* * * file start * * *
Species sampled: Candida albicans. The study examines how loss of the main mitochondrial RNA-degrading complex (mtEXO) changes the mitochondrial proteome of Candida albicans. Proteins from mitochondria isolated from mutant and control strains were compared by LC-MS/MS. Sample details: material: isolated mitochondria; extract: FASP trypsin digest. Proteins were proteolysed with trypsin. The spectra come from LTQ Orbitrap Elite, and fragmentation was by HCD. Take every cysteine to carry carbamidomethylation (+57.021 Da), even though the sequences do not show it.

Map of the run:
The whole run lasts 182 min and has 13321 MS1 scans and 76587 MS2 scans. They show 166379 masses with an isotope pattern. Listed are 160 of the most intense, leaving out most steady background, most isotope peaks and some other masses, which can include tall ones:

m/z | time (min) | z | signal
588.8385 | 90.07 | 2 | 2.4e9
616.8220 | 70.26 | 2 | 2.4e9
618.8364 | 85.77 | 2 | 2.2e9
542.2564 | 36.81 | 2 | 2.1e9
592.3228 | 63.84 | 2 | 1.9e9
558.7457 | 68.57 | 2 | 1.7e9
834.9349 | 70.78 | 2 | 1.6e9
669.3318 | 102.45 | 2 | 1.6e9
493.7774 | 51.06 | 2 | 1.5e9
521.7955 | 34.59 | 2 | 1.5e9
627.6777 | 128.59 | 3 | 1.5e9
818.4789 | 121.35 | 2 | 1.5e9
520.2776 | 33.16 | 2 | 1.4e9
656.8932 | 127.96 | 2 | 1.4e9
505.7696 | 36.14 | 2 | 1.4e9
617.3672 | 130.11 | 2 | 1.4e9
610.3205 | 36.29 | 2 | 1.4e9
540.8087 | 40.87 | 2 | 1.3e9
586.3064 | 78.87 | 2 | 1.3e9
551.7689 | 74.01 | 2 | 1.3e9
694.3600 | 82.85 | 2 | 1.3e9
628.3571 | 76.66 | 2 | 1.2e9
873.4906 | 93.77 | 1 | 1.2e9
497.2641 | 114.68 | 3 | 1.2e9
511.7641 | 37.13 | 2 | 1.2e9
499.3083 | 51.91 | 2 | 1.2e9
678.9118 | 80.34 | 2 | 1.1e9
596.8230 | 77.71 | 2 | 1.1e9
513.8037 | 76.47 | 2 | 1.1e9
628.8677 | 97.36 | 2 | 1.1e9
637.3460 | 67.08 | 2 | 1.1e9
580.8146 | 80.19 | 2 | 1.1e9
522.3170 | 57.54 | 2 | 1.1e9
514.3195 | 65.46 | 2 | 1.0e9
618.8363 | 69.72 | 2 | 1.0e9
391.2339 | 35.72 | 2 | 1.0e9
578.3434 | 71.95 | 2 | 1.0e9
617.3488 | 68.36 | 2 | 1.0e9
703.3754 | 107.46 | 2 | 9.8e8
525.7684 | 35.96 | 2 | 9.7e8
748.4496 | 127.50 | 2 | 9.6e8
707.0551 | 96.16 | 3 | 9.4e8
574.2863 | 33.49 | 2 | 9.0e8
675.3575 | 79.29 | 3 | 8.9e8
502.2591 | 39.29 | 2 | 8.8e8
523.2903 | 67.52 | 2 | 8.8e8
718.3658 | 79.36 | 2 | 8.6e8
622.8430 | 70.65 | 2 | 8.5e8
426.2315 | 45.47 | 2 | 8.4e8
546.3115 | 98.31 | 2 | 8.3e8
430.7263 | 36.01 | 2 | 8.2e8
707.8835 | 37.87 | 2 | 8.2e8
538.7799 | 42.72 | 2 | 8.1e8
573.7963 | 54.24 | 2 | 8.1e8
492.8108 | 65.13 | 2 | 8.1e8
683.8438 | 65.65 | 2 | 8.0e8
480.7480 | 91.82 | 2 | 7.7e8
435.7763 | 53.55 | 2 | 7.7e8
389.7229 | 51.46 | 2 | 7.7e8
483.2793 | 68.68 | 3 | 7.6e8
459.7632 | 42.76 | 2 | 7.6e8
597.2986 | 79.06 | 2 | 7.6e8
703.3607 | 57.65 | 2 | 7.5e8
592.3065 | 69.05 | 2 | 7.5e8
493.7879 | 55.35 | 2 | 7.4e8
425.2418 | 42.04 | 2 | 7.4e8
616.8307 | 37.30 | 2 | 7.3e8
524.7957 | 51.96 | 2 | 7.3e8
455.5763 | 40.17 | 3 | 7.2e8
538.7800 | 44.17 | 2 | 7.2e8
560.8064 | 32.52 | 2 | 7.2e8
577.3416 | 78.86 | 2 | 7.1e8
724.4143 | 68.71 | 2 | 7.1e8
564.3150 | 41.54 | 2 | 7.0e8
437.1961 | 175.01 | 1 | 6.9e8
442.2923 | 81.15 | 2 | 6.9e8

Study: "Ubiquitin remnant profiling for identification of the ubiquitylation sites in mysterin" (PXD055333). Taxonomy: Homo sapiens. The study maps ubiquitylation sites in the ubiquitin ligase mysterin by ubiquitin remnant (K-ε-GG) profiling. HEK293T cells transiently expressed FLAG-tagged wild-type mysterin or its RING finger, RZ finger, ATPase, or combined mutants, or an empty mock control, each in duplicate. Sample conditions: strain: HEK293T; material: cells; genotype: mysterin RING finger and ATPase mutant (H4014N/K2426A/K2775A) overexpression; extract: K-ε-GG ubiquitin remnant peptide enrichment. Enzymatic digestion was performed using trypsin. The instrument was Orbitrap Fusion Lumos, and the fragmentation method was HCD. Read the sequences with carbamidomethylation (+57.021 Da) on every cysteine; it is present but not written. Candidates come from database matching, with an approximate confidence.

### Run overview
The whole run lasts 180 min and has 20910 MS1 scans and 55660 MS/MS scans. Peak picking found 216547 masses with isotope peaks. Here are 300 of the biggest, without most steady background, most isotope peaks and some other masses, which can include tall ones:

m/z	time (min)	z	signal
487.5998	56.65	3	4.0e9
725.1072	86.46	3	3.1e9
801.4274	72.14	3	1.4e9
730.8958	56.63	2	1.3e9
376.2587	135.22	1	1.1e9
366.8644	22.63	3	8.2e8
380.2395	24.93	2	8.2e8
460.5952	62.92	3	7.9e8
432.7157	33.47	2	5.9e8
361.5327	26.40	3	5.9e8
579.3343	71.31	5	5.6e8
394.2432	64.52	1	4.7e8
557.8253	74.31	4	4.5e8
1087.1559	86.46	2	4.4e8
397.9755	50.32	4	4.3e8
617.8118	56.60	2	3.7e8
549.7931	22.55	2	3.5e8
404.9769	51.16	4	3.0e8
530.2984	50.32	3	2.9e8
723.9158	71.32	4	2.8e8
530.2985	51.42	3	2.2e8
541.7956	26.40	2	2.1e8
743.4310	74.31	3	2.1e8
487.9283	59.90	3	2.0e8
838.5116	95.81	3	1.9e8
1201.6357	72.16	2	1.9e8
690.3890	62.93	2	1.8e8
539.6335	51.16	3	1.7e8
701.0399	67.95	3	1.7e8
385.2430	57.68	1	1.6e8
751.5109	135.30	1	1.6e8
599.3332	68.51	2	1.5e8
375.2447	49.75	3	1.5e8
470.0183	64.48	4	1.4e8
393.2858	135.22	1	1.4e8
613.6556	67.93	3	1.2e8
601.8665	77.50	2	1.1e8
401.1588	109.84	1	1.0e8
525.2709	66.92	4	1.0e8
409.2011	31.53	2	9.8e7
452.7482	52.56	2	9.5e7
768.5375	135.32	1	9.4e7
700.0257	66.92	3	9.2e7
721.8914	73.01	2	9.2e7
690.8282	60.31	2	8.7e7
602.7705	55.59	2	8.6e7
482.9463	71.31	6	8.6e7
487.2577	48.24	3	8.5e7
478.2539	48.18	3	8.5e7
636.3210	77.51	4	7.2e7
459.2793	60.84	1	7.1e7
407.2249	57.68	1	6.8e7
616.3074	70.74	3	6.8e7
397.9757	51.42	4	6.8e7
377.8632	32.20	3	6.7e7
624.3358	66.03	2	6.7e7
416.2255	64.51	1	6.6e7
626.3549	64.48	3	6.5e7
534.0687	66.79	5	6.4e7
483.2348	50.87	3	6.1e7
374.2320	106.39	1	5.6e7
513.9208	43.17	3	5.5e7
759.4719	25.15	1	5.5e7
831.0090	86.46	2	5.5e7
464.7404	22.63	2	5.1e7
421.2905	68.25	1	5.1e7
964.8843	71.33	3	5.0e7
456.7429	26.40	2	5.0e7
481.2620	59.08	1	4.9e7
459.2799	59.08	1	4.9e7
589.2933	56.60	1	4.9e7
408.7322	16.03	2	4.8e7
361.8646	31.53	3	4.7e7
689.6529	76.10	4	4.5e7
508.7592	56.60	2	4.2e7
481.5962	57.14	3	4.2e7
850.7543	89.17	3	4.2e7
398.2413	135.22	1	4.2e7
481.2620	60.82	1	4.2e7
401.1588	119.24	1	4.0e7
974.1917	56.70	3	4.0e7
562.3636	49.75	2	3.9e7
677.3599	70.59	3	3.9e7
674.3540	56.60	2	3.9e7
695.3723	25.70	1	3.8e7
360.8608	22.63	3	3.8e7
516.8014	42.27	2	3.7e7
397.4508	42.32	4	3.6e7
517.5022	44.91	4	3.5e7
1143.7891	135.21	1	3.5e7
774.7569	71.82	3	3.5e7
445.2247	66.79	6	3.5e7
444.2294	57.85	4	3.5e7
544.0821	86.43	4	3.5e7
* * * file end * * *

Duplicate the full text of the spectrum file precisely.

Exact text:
Species sampled: Candida albicans. The study examines how loss of the main mitochondrial RNA-degrading complex (mtEXO) changes the mitochondrial proteome of Candida albicans. Proteins from mitochondria isolated from mutant and control strains were compared by LC-MS/MS. Sample details: material: isolated mitochondria; extract: FASP trypsin digest. Proteins were proteolysed with trypsin. The spectra come from LTQ Orbitrap Elite, and fragmentation was by HCD. Take every cysteine to carry carbamidomethylation (+57.021 Da), even though the sequences do not show it.

Map of the run:
The whole run lasts 182 min and has 13321 MS1 scans and 76587 MS2 scans. They show 166379 masses with an isotope pattern. Listed are 160 of the most intense, leaving out most steady background, most isotope peaks and some other masses, which can include tall ones:

m/z | time (min) | z | signal
588.8385 | 90.07 | 2 | 2.4e9
616.8220 | 70.26 | 2 | 2.4e9
618.8364 | 85.77 | 2 | 2.2e9
542.2564 | 36.81 | 2 | 2.1e9
592.3228 | 63.84 | 2 | 1.9e9
558.7457 | 68.57 | 2 | 1.7e9
834.9349 | 70.78 | 2 | 1.6e9
669.3318 | 102.45 | 2 | 1.6e9
493.7774 | 51.06 | 2 | 1.5e9
521.7955 | 34.59 | 2 | 1.5e9
627.6777 | 128.59 | 3 | 1.5e9
818.4789 | 121.35 | 2 | 1.5e9
520.2776 | 33.16 | 2 | 1.4e9
656.8932 | 127.96 | 2 | 1.4e9
505.7696 | 36.14 | 2 | 1.4e9
617.3672 | 130.11 | 2 | 1.4e9
610.3205 | 36.29 | 2 | 1.4e9
540.8087 | 40.87 | 2 | 1.3e9
586.3064 | 78.87 | 2 | 1.3e9
551.7689 | 74.01 | 2 | 1.3e9
694.3600 | 82.85 | 2 | 1.3e9
628.3571 | 76.66 | 2 | 1.2e9
873.4906 | 93.77 | 1 | 1.2e9
497.2641 | 114.68 | 3 | 1.2e9
511.7641 | 37.13 | 2 | 1.2e9
499.3083 | 51.91 | 2 | 1.2e9
678.9118 | 80.34 | 2 | 1.1e9
596.8230 | 77.71 | 2 | 1.1e9
513.8037 | 76.47 | 2 | 1.1e9
628.8677 | 97.36 | 2 | 1.1e9
637.3460 | 67.08 | 2 | 1.1e9
580.8146 | 80.19 | 2 | 1.1e9
522.3170 | 57.54 | 2 | 1.1e9
514.3195 | 65.46 | 2 | 1.0e9
618.8363 | 69.72 | 2 | 1.0e9
391.2339 | 35.72 | 2 | 1.0e9
578.3434 | 71.95 | 2 | 1.0e9
617.3488 | 68.36 | 2 | 1.0e9
703.3754 | 107.46 | 2 | 9.8e8
525.7684 | 35.96 | 2 | 9.7e8
748.4496 | 127.50 | 2 | 9.6e8
707.0551 | 96.16 | 3 | 9.4e8
574.2863 | 33.49 | 2 | 9.0e8
675.3575 | 79.29 | 3 | 8.9e8
502.2591 | 39.29 | 2 | 8.8e8
523.2903 | 67.52 | 2 | 8.8e8
718.3658 | 79.36 | 2 | 8.6e8
622.8430 | 70.65 | 2 | 8.5e8
426.2315 | 45.47 | 2 | 8.4e8
546.3115 | 98.31 | 2 | 8.3e8
430.7263 | 36.01 | 2 | 8.2e8
707.8835 | 37.87 | 2 | 8.2e8
538.7799 | 42.72 | 2 | 8.1e8
573.7963 | 54.24 | 2 | 8.1e8
492.8108 | 65.13 | 2 | 8.1e8
683.8438 | 65.65 | 2 | 8.0e8
480.7480 | 91.82 | 2 | 7.7e8
435.7763 | 53.55 | 2 | 7.7e8
389.7229 | 51.46 | 2 | 7.7e8
483.2793 | 68.68 | 3 | 7.6e8
459.7632 | 42.76 | 2 | 7.6e8
597.2986 | 79.06 | 2 | 7.6e8
703.3607 | 57.65 | 2 | 7.5e8
592.3065 | 69.05 | 2 | 7.5e8
493.7879 | 55.35 | 2 | 7.4e8
425.2418 | 42.04 | 2 | 7.4e8
616.8307 | 37.30 | 2 | 7.3e8
524.7957 | 51.96 | 2 | 7.3e8
455.5763 | 40.17 | 3 | 7.2e8
538.7800 | 44.17 | 2 | 7.2e8
560.8064 | 32.52 | 2 | 7.2e8
577.3416 | 78.86 | 2 | 7.1e8
724.4143 | 68.71 | 2 | 7.1e8
564.3150 | 41.54 | 2 | 7.0e8
437.1961 | 175.01 | 1 | 6.9e8
442.2923 | 81.15 | 2 | 6.9e8

Study: "Ubiquitin remnant profiling for identification of the ubiquitylation sites in mysterin" (PXD055333). Taxonomy: Homo sapiens. The study maps ubiquitylation sites in the ubiquitin ligase mysterin by ubiquitin remnant (K-ε-GG) profiling. HEK293T cells transiently expressed FLAG-tagged wild-type mysterin or its RING finger, RZ finger, ATPase, or combined mutants, or an empty mock control, each in duplicate. Sample conditions: strain: HEK293T; material: cells; genotype: mysterin RING finger and ATPase mutant (H4014N/K2426A/K2775A) overexpression; extract: K-ε-GG ubiquitin remnant peptide enrichment. Enzymatic digestion was performed using trypsin. The instrument was Orbitrap Fusion Lumos, and the fragmentation method was HCD. Read the sequences with carbamidomethylation (+57.021 Da) on every cysteine; it is present but not written. Candidates come from database matching, with an approximate confidence.

### Run overview
The whole run lasts 180 min and has 20910 MS1 scans and 55660 MS/MS scans. Peak picking found 216547 masses with isotope peaks. Here are 300 of the biggest, without most steady background, most isotope peaks and some other masses, which can include tall ones:

m/z	time (min)	z	signal
487.5998	56.65	3	4.0e9
725.1072	86.46	3	3.1e9
801.4274	72.14	3	1.4e9
730.8958	56.63	2	1.3e9
376.2587	135.22	1	1.1e9
366.8644	22.63	3	8.2e8
380.2395	24.93	2	8.2e8
460.5952	62.92	3	7.9e8
432.7157	33.47	2	5.9e8
361.5327	26.40	3	5.9e8
579.3343	71.31	5	5.6e8
394.2432	64.52	1	4.7e8
557.8253	74.31	4	4.5e8
1087.1559	86.46	2	4.4e8
397.9755	50.32	4	4.3e8
617.8118	56.60	2	3.7e8
549.7931	22.55	2	3.5e8
404.9769	51.16	4	3.0e8
530.2984	50.32	3	2.9e8
723.9158	71.32	4	2.8e8
530.2985	51.42	3	2.2e8
541.7956	26.40	2	2.1e8
743.4310	74.31	3	2.1e8
487.9283	59.90	3	2.0e8
838.5116	95.81	3	1.9e8
1201.6357	72.16	2	1.9e8
690.3890	62.93	2	1.8e8
539.6335	51.16	3	1.7e8
701.0399	67.95	3	1.7e8
385.2430	57.68	1	1.6e8
751.5109	135.30	1	1.6e8
599.3332	68.51	2	1.5e8
375.2447	49.75	3	1.5e8
470.0183	64.48	4	1.4e8
393.2858	135.22	1	1.4e8
613.6556	67.93	3	1.2e8
601.8665	77.50	2	1.1e8
401.1588	109.84	1	1.0e8
525.2709	66.92	4	1.0e8
409.2011	31.53	2	9.8e7
452.7482	52.56	2	9.5e7
768.5375	135.32	1	9.4e7
700.0257	66.92	3	9.2e7
721.8914	73.01	2	9.2e7
690.8282	60.31	2	8.7e7
602.7705	55.59	2	8.6e7
482.9463	71.31	6	8.6e7
487.2577	48.24	3	8.5e7
478.2539	48.18	3	8.5e7
636.3210	77.51	4	7.2e7
459.2793	60.84	1	7.1e7
407.2249	57.68	1	6.8e7
616.3074	70.74	3	6.8e7
397.9757	51.42	4	6.8e7
377.8632	32.20	3	6.7e7
624.3358	66.03	2	6.7e7
416.2255	64.51	1	6.6e7
626.3549	64.48	3	6.5e7
534.0687	66.79	5	6.4e7
483.2348	50.87	3	6.1e7
374.2320	106.39	1	5.6e7
513.9208	43.17	3	5.5e7
759.4719	25.15	1	5.5e7
831.0090	86.46	2	5.5e7
464.7404	22.63	2	5.1e7
421.2905	68.25	1	5.1e7
964.8843	71.33	3	5.0e7
456.7429	26.40	2	5.0e7
481.2620	59.08	1	4.9e7
459.2799	59.08	1	4.9e7
589.2933	56.60	1	4.9e7
408.7322	16.03	2	4.8e7
361.8646	31.53	3	4.7e7
689.6529	76.10	4	4.5e7
508.7592	56.60	2	4.2e7
481.5962	57.14	3	4.2e7
850.7543	89.17	3	4.2e7
398.2413	135.22	1	4.2e7
481.2620	60.82	1	4.2e7
401.1588	119.24	1	4.0e7
974.1917	56.70	3	4.0e7
562.3636	49.75	2	3.9e7
677.3599	70.59	3	3.9e7
674.3540	56.60	2	3.9e7
695.3723	25.70	1	3.8e7
360.8608	22.63	3	3.8e7
516.8014	42.27	2	3.7e7
397.4508	42.32	4	3.6e7
517.5022	44.91	4	3.5e7
1143.7891	135.21	1	3.5e7
774.7569	71.82	3	3.5e7
445.2247	66.79	6	3.5e7
444.2294	57.85	4	3.5e7
544.0821	86.43	4	3.5e7